OPINION: 20 Years of PlayStation – Did we really grow up?

This week we’ve been celebrating the 20th birthday of PlayStation (well, the Japanese birthday anyway).

Sony threw a party, put together a lovely grey PS4 model, sold it for 19.94 and then gamers immediately put it on eBay.

The media ran nostalgia-tinged articles on the birth of a new gaming super-brand. ‘The moment the games industry grew up’ read the headlines.

Of course, the first PlayStation was the moment the games industry emerged from the basement. It was the first mass-market machine. It was when Sonic and Mario were replaced by Lara Croft and Solid Snake.

But I do not see that moment as the one where the games industry ‘grew up’. It was more the moment this business entered its teenage years, and quite frankly – 20 years on – it’s about time it grew out of that, too.

2014 has been a tough year and a reminder that games have not quite come along as far as we’d like.

GamerGate embodied that as we saw a side to the video games community that we wish was not there. And the world saw it, too. It was embarrassing. But did we create this nasty underbelly to video game society? Is it our competitive games and our console wars and our male-orientated action games that has brought up a generation of haters?

It wasn’t just GamerGate, though. Games publishers felt it was ok to release software that didn’t work properly. Then certain gamers reacted with the sort of bile that has unfortunately become customary.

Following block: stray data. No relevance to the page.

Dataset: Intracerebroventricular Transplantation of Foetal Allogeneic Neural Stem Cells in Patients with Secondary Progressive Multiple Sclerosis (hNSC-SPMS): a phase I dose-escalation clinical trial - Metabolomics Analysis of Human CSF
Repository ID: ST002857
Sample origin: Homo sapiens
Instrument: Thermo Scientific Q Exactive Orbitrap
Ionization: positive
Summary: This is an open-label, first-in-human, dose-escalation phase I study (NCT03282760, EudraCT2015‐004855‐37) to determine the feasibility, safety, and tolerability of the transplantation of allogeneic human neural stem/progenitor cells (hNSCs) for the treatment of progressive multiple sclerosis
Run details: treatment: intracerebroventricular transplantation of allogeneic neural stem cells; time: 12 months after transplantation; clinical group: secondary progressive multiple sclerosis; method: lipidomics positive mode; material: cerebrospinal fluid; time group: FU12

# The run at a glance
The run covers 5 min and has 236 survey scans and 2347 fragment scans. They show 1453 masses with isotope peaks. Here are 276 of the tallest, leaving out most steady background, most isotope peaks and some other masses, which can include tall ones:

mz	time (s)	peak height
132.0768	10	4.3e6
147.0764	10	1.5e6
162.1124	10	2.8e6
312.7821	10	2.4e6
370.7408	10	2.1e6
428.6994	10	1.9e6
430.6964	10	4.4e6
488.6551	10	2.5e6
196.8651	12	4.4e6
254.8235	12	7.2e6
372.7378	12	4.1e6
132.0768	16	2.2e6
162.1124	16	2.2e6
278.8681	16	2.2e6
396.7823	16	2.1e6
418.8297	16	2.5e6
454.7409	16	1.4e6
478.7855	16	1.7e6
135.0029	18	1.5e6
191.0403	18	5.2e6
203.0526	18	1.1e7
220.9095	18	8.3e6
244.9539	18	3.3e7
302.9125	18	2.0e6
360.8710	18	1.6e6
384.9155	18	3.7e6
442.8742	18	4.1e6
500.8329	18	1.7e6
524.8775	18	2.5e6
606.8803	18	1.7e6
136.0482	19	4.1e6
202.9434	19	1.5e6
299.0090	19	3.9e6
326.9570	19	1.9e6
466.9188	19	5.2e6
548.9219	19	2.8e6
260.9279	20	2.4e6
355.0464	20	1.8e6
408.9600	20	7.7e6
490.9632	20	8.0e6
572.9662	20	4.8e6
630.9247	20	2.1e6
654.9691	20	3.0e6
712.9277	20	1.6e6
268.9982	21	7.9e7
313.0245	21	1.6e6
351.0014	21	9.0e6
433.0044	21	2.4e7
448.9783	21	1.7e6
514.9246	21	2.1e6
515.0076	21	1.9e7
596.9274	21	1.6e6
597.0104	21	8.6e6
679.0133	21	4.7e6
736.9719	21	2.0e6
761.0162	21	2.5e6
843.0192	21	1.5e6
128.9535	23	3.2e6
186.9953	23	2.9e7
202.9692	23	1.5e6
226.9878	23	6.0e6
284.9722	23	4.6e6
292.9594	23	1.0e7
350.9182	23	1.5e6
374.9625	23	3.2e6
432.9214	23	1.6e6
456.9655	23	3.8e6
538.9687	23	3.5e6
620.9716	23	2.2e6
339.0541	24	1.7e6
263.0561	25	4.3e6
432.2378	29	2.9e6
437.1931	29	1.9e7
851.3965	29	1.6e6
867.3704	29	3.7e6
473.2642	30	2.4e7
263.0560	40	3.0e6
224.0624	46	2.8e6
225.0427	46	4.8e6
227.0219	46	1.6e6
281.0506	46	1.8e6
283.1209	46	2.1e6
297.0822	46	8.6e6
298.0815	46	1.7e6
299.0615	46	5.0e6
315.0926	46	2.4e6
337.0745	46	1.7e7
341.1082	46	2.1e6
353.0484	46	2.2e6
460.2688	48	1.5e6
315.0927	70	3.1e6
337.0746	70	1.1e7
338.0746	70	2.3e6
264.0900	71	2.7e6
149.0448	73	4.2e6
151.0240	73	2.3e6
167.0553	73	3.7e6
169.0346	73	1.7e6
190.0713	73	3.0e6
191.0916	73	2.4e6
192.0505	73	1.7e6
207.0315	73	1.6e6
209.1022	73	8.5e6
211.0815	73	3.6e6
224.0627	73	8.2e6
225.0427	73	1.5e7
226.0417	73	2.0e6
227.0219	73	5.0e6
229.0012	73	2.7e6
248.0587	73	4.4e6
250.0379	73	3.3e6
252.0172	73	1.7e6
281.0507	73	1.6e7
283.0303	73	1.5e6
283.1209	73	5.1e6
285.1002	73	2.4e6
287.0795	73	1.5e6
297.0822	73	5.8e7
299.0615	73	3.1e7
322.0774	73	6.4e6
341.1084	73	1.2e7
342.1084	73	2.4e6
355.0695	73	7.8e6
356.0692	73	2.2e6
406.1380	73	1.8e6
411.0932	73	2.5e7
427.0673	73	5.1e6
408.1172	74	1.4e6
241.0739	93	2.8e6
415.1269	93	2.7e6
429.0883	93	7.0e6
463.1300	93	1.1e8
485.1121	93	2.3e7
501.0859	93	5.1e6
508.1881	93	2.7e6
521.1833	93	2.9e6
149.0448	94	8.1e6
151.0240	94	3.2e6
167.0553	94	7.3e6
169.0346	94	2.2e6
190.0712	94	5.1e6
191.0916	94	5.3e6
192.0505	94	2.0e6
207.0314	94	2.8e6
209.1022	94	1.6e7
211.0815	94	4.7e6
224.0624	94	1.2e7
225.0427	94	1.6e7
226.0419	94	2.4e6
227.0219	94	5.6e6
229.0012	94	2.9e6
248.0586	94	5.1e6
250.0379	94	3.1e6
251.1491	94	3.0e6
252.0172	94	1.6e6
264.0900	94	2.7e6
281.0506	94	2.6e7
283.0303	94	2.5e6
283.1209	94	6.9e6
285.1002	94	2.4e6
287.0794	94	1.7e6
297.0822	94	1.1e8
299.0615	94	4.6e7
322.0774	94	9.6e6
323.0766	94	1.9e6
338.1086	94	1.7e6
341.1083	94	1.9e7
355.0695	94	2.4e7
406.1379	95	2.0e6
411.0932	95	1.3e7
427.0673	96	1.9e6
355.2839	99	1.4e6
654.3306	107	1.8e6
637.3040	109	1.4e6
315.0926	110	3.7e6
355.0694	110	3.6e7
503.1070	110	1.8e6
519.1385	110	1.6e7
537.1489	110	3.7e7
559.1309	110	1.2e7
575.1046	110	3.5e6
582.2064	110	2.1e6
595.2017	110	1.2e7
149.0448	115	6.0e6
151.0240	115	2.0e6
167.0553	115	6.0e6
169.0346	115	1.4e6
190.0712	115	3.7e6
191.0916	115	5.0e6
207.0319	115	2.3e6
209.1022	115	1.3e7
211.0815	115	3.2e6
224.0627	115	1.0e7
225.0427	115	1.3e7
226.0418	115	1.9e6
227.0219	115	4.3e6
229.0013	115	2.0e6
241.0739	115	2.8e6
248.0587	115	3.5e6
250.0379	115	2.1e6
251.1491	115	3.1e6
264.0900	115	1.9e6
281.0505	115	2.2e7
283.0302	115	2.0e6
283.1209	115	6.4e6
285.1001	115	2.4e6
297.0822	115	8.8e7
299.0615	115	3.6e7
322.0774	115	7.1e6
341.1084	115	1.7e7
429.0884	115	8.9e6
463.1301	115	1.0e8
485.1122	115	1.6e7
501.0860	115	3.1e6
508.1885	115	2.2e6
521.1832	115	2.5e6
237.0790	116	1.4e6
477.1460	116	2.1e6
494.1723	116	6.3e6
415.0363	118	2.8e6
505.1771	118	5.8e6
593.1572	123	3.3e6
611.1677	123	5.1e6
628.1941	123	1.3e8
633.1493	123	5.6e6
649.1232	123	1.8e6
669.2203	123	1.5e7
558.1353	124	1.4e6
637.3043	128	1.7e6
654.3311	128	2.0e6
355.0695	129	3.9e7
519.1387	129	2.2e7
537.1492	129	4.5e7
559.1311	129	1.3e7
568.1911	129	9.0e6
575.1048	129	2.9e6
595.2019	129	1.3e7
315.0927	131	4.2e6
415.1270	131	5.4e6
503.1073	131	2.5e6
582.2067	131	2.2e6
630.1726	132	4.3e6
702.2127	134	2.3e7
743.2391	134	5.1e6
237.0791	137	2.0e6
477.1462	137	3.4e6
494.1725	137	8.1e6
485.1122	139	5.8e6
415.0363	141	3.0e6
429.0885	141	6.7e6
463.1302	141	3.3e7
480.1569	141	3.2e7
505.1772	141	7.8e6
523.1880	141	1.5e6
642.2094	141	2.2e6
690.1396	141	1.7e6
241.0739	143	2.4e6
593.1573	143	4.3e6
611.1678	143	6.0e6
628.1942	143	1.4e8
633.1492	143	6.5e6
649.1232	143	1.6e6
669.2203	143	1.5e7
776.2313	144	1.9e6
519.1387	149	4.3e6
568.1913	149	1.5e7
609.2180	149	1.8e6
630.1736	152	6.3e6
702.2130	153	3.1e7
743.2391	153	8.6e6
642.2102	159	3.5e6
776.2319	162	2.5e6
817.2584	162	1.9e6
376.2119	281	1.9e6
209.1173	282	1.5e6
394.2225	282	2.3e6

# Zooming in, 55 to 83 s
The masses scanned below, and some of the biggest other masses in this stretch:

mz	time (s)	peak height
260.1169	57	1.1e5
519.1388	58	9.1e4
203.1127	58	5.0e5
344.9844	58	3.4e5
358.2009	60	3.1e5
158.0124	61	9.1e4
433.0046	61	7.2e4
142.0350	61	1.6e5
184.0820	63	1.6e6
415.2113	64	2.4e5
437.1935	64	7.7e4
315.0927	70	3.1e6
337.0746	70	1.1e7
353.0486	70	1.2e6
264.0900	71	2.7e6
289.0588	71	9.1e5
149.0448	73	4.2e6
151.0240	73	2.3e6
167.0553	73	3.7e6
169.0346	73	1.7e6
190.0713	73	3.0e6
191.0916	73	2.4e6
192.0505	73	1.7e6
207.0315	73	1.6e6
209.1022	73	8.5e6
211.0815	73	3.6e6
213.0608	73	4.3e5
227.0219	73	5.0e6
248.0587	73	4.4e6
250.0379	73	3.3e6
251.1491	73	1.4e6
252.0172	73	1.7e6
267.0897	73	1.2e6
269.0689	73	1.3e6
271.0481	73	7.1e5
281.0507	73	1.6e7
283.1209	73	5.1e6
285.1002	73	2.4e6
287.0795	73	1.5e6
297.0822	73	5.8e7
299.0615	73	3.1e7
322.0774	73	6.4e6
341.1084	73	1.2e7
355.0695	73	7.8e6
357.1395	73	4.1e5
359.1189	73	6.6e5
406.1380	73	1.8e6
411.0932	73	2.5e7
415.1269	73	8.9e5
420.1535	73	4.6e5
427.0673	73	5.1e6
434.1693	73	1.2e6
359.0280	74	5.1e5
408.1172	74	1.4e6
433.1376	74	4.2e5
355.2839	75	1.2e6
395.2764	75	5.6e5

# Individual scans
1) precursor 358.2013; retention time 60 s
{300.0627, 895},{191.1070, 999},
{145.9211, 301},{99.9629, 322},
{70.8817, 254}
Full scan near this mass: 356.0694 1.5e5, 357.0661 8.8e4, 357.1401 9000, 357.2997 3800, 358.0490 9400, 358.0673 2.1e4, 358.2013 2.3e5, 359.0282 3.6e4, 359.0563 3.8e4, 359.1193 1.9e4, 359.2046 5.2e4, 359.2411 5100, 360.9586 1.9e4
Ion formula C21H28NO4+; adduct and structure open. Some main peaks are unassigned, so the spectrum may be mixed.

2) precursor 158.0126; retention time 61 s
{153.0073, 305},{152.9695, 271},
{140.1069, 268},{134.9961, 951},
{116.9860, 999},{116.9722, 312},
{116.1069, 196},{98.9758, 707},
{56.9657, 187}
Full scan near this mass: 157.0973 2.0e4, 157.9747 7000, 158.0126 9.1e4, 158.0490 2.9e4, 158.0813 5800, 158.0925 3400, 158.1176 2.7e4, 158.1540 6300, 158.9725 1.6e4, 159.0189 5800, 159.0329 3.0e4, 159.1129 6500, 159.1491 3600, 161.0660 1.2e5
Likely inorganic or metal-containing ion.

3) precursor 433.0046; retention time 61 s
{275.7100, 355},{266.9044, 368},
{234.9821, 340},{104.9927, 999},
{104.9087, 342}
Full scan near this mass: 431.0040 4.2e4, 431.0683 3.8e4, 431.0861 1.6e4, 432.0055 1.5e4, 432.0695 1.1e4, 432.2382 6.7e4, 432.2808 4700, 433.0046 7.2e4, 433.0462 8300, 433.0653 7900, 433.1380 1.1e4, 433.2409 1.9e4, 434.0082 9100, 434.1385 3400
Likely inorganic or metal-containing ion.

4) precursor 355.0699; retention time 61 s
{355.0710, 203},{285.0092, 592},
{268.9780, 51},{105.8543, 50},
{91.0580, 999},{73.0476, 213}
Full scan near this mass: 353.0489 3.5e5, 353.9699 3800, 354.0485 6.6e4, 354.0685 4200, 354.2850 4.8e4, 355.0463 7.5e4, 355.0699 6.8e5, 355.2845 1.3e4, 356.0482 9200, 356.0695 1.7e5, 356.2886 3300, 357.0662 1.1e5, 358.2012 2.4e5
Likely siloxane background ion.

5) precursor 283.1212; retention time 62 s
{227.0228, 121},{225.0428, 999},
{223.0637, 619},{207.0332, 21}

Perhaps we shouldn’t be so surprised. It’s not as if we as an industry have been working together as well as we should. We’re not even sharing our data. Our cultural and gender diversity is off-kilter. And the mainstream media continue to treat games like naughty children.

Of course, a lot of that appears to be changing. GamerGate was our wake-up call when it comes to gender representation in games and the industry. Tax breaks will help establish games as a powerful UK export, and hopefully that’s something the national media will start to appreciate. And publishers are starting to realise that they can’t just build games that are a bit broken and patch them later. If they’re not right, then delay them.

It’s been a tough year. But hopefully it was one we can look back in 20 years time and say this was the moment the games industry really did grow up.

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